Miriam Harris: Tell us how you started out as an illustrator.
Julia Bernhard: "I studied graphic design with focus on illustration at the university of applied sciences Mainz in Germany and graduated with a bachelor’s degree in 2016. I am currently working on my master’s degree in illustration, so I guess I am still right in the middle of starting out. I started working freelance about a year ago, and am really looking forward to making illustration my full-time job."
MH: Did you have any original vision for your comics, or was it purely experimentation?
JB: "I had no real vision or plan. I just wanted to have fun and get some things out of my head.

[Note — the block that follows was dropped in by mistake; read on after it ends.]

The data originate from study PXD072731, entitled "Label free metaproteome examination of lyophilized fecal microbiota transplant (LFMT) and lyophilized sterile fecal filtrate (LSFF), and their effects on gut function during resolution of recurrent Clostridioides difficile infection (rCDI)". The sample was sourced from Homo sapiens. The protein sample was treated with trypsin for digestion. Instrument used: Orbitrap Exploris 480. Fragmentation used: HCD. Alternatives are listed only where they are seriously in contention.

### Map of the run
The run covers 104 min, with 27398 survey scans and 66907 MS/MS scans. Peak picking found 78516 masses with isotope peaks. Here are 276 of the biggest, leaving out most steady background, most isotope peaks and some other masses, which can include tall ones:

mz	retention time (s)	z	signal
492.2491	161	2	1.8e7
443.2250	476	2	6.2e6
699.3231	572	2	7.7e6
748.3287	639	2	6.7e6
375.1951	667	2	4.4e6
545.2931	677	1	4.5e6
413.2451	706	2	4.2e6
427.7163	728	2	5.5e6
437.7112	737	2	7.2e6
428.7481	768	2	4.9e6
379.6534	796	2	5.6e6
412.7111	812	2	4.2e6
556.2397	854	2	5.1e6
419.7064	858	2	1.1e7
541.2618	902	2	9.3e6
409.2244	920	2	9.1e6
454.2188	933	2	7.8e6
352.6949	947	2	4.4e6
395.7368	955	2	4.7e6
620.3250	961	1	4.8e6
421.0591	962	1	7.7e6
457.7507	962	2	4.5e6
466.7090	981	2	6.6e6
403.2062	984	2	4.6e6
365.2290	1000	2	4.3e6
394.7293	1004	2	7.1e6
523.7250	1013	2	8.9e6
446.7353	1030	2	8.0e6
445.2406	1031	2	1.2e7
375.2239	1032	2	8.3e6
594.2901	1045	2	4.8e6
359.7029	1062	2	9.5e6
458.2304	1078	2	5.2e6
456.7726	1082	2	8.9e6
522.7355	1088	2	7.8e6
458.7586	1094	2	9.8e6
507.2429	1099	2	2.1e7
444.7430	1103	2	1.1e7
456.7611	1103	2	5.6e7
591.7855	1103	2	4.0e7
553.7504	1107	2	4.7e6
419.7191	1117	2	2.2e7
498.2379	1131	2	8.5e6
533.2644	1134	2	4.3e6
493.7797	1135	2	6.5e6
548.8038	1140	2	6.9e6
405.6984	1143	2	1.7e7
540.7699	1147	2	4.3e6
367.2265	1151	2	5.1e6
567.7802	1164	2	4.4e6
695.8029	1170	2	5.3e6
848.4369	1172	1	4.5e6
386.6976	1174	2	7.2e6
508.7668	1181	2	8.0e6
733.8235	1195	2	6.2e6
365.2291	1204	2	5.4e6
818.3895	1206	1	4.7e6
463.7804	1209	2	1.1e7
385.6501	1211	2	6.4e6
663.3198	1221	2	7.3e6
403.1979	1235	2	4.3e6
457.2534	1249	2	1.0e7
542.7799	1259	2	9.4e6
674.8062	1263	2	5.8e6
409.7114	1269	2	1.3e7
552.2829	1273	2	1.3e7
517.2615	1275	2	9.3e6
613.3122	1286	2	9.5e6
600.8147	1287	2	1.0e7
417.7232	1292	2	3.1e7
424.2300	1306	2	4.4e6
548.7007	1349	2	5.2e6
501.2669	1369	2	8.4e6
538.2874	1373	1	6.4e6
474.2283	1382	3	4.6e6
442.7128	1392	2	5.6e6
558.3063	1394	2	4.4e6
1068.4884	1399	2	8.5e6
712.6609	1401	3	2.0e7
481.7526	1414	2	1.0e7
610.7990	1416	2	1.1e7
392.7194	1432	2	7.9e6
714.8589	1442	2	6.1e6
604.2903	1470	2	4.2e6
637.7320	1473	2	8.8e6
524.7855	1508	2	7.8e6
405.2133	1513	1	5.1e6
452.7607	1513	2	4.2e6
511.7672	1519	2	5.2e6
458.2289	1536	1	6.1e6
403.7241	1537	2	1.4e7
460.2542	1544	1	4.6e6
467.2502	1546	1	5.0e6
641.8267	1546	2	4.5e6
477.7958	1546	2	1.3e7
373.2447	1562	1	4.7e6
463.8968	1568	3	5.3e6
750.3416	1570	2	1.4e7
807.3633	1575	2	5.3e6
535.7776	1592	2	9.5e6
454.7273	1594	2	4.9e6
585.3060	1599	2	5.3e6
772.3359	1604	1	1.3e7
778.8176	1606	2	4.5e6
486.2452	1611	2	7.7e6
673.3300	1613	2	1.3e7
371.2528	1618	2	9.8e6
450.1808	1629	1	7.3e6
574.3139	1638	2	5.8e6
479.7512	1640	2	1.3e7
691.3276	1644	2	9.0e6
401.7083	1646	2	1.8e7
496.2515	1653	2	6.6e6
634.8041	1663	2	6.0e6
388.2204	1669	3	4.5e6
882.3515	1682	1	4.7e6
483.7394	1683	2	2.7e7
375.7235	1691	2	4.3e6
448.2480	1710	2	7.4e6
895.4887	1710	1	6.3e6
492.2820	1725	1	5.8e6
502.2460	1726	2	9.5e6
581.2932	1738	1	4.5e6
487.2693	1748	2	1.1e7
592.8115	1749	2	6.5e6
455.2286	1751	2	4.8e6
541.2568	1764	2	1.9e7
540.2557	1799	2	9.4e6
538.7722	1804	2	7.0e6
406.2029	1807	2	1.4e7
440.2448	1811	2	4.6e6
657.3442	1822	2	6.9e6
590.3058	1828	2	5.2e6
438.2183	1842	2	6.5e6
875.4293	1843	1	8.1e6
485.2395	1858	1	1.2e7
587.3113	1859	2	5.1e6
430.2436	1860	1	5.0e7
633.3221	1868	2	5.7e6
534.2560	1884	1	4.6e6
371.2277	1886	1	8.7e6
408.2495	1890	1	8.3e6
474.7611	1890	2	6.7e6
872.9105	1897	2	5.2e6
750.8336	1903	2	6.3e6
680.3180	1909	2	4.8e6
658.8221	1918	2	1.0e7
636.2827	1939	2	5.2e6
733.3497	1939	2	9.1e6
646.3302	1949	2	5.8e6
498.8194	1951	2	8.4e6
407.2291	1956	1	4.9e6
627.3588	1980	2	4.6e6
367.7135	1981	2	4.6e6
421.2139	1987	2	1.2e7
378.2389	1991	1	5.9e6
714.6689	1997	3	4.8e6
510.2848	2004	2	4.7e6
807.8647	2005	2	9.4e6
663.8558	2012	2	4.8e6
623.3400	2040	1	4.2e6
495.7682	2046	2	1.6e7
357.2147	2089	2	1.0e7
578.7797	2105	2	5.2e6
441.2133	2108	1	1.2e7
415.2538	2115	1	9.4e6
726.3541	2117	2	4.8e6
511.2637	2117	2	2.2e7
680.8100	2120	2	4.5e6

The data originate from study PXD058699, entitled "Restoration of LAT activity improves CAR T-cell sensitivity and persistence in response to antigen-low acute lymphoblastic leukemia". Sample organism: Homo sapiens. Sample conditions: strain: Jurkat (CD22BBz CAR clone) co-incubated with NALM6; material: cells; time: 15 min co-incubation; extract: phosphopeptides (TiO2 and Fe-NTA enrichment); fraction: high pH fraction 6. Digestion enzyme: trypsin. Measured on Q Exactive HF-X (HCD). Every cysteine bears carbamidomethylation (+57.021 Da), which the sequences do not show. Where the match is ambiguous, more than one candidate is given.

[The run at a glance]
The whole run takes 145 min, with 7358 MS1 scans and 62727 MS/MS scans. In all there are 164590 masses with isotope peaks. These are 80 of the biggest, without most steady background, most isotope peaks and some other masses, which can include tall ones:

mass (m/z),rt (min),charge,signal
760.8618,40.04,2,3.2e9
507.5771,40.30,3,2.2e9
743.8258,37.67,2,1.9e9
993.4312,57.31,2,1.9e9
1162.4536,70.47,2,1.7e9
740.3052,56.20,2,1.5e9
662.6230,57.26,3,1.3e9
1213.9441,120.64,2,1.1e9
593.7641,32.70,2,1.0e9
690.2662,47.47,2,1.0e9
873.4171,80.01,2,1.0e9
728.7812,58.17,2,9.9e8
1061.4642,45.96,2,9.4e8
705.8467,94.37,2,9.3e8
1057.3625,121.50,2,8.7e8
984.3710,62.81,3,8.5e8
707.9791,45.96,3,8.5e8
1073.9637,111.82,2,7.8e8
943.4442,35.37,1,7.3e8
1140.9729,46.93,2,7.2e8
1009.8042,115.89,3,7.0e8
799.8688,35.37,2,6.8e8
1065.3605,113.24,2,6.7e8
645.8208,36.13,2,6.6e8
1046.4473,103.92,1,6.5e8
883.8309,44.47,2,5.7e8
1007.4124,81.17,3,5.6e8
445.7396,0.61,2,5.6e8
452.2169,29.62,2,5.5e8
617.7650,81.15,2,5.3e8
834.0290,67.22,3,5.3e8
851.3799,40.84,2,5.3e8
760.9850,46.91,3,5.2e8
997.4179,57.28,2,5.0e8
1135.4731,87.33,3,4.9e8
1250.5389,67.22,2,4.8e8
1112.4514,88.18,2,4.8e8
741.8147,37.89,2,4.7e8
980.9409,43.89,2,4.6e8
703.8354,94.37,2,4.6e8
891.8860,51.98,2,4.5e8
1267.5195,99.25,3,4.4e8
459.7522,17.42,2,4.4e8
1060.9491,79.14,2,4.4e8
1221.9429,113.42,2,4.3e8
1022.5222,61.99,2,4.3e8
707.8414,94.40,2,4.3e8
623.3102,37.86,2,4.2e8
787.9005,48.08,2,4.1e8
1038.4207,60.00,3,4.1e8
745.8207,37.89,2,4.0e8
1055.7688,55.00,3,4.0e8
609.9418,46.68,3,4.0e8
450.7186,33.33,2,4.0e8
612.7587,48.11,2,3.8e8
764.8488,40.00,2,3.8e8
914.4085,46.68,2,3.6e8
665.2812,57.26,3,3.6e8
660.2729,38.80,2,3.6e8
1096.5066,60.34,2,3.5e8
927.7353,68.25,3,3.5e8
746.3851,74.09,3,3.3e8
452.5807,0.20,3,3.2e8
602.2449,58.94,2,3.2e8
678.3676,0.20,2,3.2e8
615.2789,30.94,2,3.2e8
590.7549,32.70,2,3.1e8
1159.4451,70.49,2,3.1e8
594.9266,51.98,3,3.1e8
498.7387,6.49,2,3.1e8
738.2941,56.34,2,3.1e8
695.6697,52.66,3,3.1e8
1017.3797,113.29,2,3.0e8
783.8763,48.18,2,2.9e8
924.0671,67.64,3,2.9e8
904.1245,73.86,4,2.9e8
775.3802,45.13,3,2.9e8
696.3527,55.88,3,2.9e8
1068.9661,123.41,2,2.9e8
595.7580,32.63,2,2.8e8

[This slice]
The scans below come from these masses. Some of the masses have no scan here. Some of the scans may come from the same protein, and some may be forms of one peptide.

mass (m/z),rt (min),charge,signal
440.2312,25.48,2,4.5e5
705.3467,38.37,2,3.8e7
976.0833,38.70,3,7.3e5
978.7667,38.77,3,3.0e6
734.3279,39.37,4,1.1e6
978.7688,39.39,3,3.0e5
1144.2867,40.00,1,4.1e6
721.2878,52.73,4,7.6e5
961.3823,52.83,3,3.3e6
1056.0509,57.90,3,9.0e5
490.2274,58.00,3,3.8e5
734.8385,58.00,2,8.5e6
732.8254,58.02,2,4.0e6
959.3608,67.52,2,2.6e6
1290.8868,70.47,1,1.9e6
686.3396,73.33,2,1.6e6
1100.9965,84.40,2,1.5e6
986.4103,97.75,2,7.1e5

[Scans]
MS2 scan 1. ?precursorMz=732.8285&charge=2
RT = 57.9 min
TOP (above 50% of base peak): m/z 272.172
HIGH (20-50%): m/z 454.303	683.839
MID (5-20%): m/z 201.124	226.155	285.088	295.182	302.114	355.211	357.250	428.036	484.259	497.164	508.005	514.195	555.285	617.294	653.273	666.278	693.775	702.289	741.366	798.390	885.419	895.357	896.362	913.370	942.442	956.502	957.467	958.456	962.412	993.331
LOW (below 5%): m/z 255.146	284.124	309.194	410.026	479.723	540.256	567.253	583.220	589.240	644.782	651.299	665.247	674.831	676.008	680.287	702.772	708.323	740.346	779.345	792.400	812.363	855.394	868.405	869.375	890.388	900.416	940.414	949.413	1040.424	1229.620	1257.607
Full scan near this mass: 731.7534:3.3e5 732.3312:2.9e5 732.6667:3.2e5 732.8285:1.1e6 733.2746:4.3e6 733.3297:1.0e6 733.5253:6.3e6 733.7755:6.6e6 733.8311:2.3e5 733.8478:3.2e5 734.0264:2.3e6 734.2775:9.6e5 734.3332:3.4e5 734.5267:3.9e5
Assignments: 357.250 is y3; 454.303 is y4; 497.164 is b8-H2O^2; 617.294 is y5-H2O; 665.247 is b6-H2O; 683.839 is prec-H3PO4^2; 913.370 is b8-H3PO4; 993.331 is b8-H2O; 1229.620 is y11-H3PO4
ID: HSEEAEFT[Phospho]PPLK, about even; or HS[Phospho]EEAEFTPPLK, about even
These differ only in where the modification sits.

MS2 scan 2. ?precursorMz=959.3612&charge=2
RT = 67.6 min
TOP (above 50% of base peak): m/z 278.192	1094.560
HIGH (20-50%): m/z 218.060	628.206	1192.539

"When I graduated in 2016 my mind was set on working as an illustrator but I knew I could still improve my skills as far as drawing humans and facial expressions was concerned, so I started drawing little daily cartoons to stay in practice. To me that was a nice way of warming up in the morning while simultaneously figuring out my personal style.
"When I started out I didn’t really think of myself potentially becoming a cartoonist one day. Drawing cartoons comes easily to me. The ideas just pop up in my head like little fireworks. Initially that felt a little like cheating. Only recently I realised that maybe it’s okay to just sit down and have fun at what you are doing and enjoy the privilege of your job being something you love with all your heart."